I will also like to keep up with news about the Amish “adoption” (or not) of solar/wind technology. It certainly seems like a “fit” for them, as long as they can remain off the grid. However, I know that people “sell” excess wind power (don’t know about solar) to the local electric company—in some places, I think they’re REQUIRED to. Erik, please comment or “ask around” about the idea of Amish “selling” their own solar/wind power to “the grid” and if any do it yet, or just their thoughts on it in general.

      Timely topic!

      Alice Mary

      1. That’s a good question Alice Mary, I have not heard anything, though I don’t know that they are dealing with much higher capacity beyond home usage amounts. Maybe this is a future business model for some land-owning Amish once solar becomes more entrenched.

    9. OldKat

      Limited experience with solar

      I have had limited experience with solar panels / appliances, but there is one application where I have used them with success. I sold my cow herd a little over a year ago because of the ongoing drought in the southwest, but for about the past ten years before that I leased land up to 100 miles away from my home to graze cattle. Many of the places I leased had old, worn out fencing which was often beyond repair.

      Whenever the landlord wouldn’t agree to replace the fence I would put in a provision in my lease agreement that said I could supplement the fence with an electric fence inside of the exisiting perimeter fence. Problem being that most of the places I leased weren’t within 5 miles of an electric line. So I purchased solar powered electric fence chargers.

      If you buy a high quality unit, they work like a charm. The battery needs to be replaced about every three years, but otherwise they are pretty much trouble free. The last time I was down there I noticed the the Amish community in Beeville, TX used solar fence chargers, too.

    10. Linda

      Larry & Kayden on Solar Buggy

      You might enjoy a 1-minute video clip of a solar green buggy, a new invention, from Nov. 2011, decorated for a Christmas parade.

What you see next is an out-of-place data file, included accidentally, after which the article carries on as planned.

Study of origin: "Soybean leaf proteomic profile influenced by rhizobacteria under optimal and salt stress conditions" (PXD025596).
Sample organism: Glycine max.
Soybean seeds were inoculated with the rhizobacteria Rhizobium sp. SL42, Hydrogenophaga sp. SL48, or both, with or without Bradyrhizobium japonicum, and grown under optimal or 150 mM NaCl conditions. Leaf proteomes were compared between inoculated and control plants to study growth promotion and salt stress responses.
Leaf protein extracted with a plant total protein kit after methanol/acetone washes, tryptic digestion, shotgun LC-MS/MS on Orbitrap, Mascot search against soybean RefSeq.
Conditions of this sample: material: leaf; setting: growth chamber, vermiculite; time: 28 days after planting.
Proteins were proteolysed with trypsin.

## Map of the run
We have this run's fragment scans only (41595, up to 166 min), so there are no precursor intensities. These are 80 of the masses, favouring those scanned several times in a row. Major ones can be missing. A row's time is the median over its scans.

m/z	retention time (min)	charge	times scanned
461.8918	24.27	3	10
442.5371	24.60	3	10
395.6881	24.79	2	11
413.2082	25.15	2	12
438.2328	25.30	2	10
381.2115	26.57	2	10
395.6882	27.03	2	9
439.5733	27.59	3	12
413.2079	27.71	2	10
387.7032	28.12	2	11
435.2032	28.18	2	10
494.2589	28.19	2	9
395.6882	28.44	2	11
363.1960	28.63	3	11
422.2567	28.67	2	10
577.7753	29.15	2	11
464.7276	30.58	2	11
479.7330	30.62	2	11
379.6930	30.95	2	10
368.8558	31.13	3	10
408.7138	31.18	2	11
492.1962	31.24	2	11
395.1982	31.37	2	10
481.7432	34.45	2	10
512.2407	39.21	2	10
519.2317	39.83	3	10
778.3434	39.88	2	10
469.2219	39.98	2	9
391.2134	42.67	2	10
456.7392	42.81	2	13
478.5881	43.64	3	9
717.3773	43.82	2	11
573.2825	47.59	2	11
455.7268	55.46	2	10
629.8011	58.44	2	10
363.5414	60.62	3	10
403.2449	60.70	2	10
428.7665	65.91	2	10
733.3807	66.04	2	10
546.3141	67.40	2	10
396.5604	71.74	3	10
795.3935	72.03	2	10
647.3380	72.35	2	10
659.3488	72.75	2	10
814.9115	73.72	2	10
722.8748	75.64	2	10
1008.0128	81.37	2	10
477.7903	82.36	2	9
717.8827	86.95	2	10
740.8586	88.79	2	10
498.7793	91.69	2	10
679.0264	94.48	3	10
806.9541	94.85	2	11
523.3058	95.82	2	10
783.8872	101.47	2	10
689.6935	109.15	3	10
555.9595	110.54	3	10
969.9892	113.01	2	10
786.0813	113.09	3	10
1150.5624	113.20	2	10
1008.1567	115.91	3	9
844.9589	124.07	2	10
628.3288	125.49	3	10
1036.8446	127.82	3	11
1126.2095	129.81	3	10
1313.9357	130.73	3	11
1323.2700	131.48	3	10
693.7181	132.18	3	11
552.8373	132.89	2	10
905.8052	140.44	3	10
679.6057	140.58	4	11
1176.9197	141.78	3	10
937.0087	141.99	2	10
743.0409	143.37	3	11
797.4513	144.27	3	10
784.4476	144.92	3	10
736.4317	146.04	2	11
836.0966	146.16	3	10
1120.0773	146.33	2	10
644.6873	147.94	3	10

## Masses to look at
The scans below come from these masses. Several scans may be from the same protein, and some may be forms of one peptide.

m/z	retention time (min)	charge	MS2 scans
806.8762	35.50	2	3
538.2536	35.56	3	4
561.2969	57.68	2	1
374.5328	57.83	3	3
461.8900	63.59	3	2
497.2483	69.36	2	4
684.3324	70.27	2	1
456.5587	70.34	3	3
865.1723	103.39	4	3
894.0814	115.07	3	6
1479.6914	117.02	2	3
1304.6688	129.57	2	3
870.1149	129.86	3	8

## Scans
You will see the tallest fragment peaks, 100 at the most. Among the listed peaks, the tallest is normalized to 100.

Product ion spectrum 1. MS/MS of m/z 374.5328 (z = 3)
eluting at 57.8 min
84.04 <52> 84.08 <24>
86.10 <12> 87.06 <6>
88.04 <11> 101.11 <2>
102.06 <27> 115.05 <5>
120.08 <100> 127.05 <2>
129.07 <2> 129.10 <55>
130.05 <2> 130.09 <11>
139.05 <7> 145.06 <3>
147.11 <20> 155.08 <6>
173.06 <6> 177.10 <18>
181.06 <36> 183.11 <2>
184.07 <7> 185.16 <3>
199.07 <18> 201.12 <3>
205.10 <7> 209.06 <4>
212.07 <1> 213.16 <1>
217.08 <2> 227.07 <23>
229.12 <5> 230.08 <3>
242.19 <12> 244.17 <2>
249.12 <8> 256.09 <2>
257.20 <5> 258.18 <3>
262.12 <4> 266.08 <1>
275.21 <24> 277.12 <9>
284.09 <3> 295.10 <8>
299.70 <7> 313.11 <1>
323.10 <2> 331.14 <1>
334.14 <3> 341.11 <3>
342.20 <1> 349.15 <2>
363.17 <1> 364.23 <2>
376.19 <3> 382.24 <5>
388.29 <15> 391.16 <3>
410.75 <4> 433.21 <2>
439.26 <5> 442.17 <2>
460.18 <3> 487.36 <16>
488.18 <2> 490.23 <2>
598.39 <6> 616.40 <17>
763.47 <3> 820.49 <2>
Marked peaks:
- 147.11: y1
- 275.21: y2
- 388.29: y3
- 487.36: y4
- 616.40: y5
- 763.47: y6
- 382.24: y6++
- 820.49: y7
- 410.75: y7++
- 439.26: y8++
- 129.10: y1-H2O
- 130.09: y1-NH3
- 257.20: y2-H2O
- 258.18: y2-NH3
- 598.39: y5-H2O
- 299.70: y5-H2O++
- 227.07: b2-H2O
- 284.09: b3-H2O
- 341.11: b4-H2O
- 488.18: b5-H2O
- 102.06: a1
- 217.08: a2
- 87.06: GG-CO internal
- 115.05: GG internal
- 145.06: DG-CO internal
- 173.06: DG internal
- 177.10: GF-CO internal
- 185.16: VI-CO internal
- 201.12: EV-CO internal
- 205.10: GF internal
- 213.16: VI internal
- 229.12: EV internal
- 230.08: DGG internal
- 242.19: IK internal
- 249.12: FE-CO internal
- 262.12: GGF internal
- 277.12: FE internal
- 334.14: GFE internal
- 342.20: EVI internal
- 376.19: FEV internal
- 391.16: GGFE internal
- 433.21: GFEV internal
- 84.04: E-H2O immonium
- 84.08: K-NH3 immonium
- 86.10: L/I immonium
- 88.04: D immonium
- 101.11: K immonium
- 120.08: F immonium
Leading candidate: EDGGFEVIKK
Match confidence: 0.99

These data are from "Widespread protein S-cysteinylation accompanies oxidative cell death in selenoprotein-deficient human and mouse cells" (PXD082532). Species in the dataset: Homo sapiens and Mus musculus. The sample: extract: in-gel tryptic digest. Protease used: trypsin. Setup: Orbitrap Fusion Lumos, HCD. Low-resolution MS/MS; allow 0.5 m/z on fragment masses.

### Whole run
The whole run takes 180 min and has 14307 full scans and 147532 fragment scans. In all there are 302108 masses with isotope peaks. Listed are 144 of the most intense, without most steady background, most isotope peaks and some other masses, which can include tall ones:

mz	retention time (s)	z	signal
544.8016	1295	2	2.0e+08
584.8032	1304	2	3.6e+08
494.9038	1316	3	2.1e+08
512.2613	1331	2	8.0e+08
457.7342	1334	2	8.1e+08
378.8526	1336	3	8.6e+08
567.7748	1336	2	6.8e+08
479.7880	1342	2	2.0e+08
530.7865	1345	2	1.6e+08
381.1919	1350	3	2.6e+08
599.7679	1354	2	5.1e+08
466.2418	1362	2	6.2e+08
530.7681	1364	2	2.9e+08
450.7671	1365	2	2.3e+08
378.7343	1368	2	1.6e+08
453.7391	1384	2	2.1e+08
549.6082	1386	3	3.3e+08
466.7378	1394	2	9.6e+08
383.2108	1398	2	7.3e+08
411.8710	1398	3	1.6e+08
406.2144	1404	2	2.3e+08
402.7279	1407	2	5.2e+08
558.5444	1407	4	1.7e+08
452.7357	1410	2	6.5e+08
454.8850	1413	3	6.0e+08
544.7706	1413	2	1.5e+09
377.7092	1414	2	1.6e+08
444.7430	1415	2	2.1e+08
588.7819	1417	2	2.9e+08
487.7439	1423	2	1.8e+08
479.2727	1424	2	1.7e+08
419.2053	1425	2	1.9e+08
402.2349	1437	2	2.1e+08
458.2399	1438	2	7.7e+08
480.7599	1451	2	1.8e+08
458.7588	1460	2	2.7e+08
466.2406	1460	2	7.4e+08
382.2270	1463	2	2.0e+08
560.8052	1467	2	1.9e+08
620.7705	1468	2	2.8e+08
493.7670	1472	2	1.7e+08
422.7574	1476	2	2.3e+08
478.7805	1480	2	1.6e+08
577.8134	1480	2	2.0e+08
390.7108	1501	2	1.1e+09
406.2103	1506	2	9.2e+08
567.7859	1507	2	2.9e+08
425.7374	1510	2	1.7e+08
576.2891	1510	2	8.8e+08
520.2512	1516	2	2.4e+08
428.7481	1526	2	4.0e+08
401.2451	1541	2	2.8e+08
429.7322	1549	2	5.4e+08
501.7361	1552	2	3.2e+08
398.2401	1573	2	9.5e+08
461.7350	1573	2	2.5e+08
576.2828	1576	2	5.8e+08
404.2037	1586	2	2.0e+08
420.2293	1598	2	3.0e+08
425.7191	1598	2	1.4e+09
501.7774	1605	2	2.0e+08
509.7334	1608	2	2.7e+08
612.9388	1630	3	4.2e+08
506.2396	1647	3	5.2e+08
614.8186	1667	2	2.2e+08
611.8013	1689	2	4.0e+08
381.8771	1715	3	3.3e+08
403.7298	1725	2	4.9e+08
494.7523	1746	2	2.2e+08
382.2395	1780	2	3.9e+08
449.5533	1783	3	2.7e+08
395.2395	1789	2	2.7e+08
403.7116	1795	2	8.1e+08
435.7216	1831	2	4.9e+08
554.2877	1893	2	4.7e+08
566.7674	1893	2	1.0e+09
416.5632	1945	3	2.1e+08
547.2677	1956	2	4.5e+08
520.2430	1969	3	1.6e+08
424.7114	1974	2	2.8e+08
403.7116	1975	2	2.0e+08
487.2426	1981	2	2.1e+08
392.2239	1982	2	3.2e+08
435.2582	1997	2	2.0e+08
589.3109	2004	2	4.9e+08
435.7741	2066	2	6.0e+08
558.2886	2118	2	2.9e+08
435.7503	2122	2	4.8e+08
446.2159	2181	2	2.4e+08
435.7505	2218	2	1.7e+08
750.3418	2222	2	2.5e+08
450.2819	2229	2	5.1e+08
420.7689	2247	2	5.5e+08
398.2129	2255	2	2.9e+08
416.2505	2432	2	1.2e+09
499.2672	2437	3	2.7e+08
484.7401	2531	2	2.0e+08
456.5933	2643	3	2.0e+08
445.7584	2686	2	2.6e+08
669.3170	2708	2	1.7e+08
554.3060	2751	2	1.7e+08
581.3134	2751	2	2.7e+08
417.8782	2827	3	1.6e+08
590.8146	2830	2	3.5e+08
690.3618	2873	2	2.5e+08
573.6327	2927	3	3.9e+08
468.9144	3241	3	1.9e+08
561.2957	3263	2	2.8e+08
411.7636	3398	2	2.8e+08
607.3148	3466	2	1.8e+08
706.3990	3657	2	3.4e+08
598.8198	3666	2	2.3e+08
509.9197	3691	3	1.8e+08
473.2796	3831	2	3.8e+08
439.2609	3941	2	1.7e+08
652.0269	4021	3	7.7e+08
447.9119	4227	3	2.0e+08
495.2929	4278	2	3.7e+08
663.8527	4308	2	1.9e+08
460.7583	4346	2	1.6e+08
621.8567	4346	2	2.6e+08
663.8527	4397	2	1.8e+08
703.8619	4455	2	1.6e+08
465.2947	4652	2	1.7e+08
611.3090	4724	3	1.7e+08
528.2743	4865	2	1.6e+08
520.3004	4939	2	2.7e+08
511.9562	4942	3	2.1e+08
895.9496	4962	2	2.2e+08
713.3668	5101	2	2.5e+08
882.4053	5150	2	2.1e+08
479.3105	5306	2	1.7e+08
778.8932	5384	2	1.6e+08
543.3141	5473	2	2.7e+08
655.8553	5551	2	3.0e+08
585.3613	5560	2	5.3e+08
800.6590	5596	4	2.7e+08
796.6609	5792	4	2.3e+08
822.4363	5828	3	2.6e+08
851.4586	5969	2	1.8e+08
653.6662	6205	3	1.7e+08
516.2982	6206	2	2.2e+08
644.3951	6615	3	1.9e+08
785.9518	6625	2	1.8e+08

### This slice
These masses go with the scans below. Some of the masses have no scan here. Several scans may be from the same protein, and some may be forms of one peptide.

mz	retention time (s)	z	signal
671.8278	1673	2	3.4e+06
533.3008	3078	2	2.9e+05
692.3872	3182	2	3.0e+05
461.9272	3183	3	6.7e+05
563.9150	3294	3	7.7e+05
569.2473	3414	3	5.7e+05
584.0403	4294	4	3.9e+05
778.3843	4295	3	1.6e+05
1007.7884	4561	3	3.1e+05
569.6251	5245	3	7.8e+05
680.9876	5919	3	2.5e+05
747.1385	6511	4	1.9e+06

http://www.youtube.com/watch?v=hw8gtxoXDA4 (Larry & Kayden on Solar Buggy). This is a “buggy” powered by 4 solar panels, all electric drive. Don’t expect a horse here; it’s powered by solar. I presume they call it a buggy because it has two wheels.

      We have used a solar water heater to make cold water hot. The hot water was free except for paying for a little electricity to run a small circulating motor, and after the initial expense.

      Wishing you a blessed Christmas!

    11. Katrina

      Amish Solar Power

      I would imagine that the use of solar power varies from district to district and that some bishops will be more open to it than others.

    12. Don Curtis

      Mark's solar panels

      My son, Mark, has three solar panels. Two are hooked up, in-line, to charge the deep cell battery he uses to power his sleep apnea machine. The other solar panel is out by the barn and he uses it to charge his buggy batteries. The buggy batteries are for the LED lights on his buggies. Mark opted to mount his solar panels on frames fastened to wooden skids on the ground. He was leery of mounting them on a roof. He said, “Dad, whenever you screw something into your roof you make a hole. Where there’s a hole you have the potential for a future leak.” Smart son. But, then again, I taught him everything he knows.

      1. Alice Mary

        Good idea!

        Don Curtis, Mark (and of course, YOU, as his Dad and teacher) are so clever! I never thought of putting a solar panel on skids—I suppose I’d be able to move it around the yard to catch the sun’s rays optimally (per season). Now, if I only knew what else I’d need to actually use & store the power. Batteries of some sort, I guess. What kind does Mark use for his buggy? I could use some light in my shed, for example, or as a “security” light in the yard at night. I just don’t know what I’m doing (is there “Solar Power for Dummies”?).

        Alice Mary

    13. Angel Taraila

      Solar

      I’m just now finding this website. Such great material to read. I’ve lived in the state of Delaware my whole life and Amish have always just been there. Recently I’ve had the pleasure of working with an Amish crew installing my roof and hoping to get on their schedule for a huge renovation… anywho Mr. Yoder was using a cell phone and I asked him how he charges it and he said he has solar power. I was shocked because I have never seen that on any home in the community. The guys have 1-2 “English” workers that drive for them. Thanks for all the sharing. Loved reading about my own local community.

      1. Glad you found us Angel! Yes smartphones and solar hardly seem “Amish” to a lot of people but truth be told these are present to varying degrees in many communities.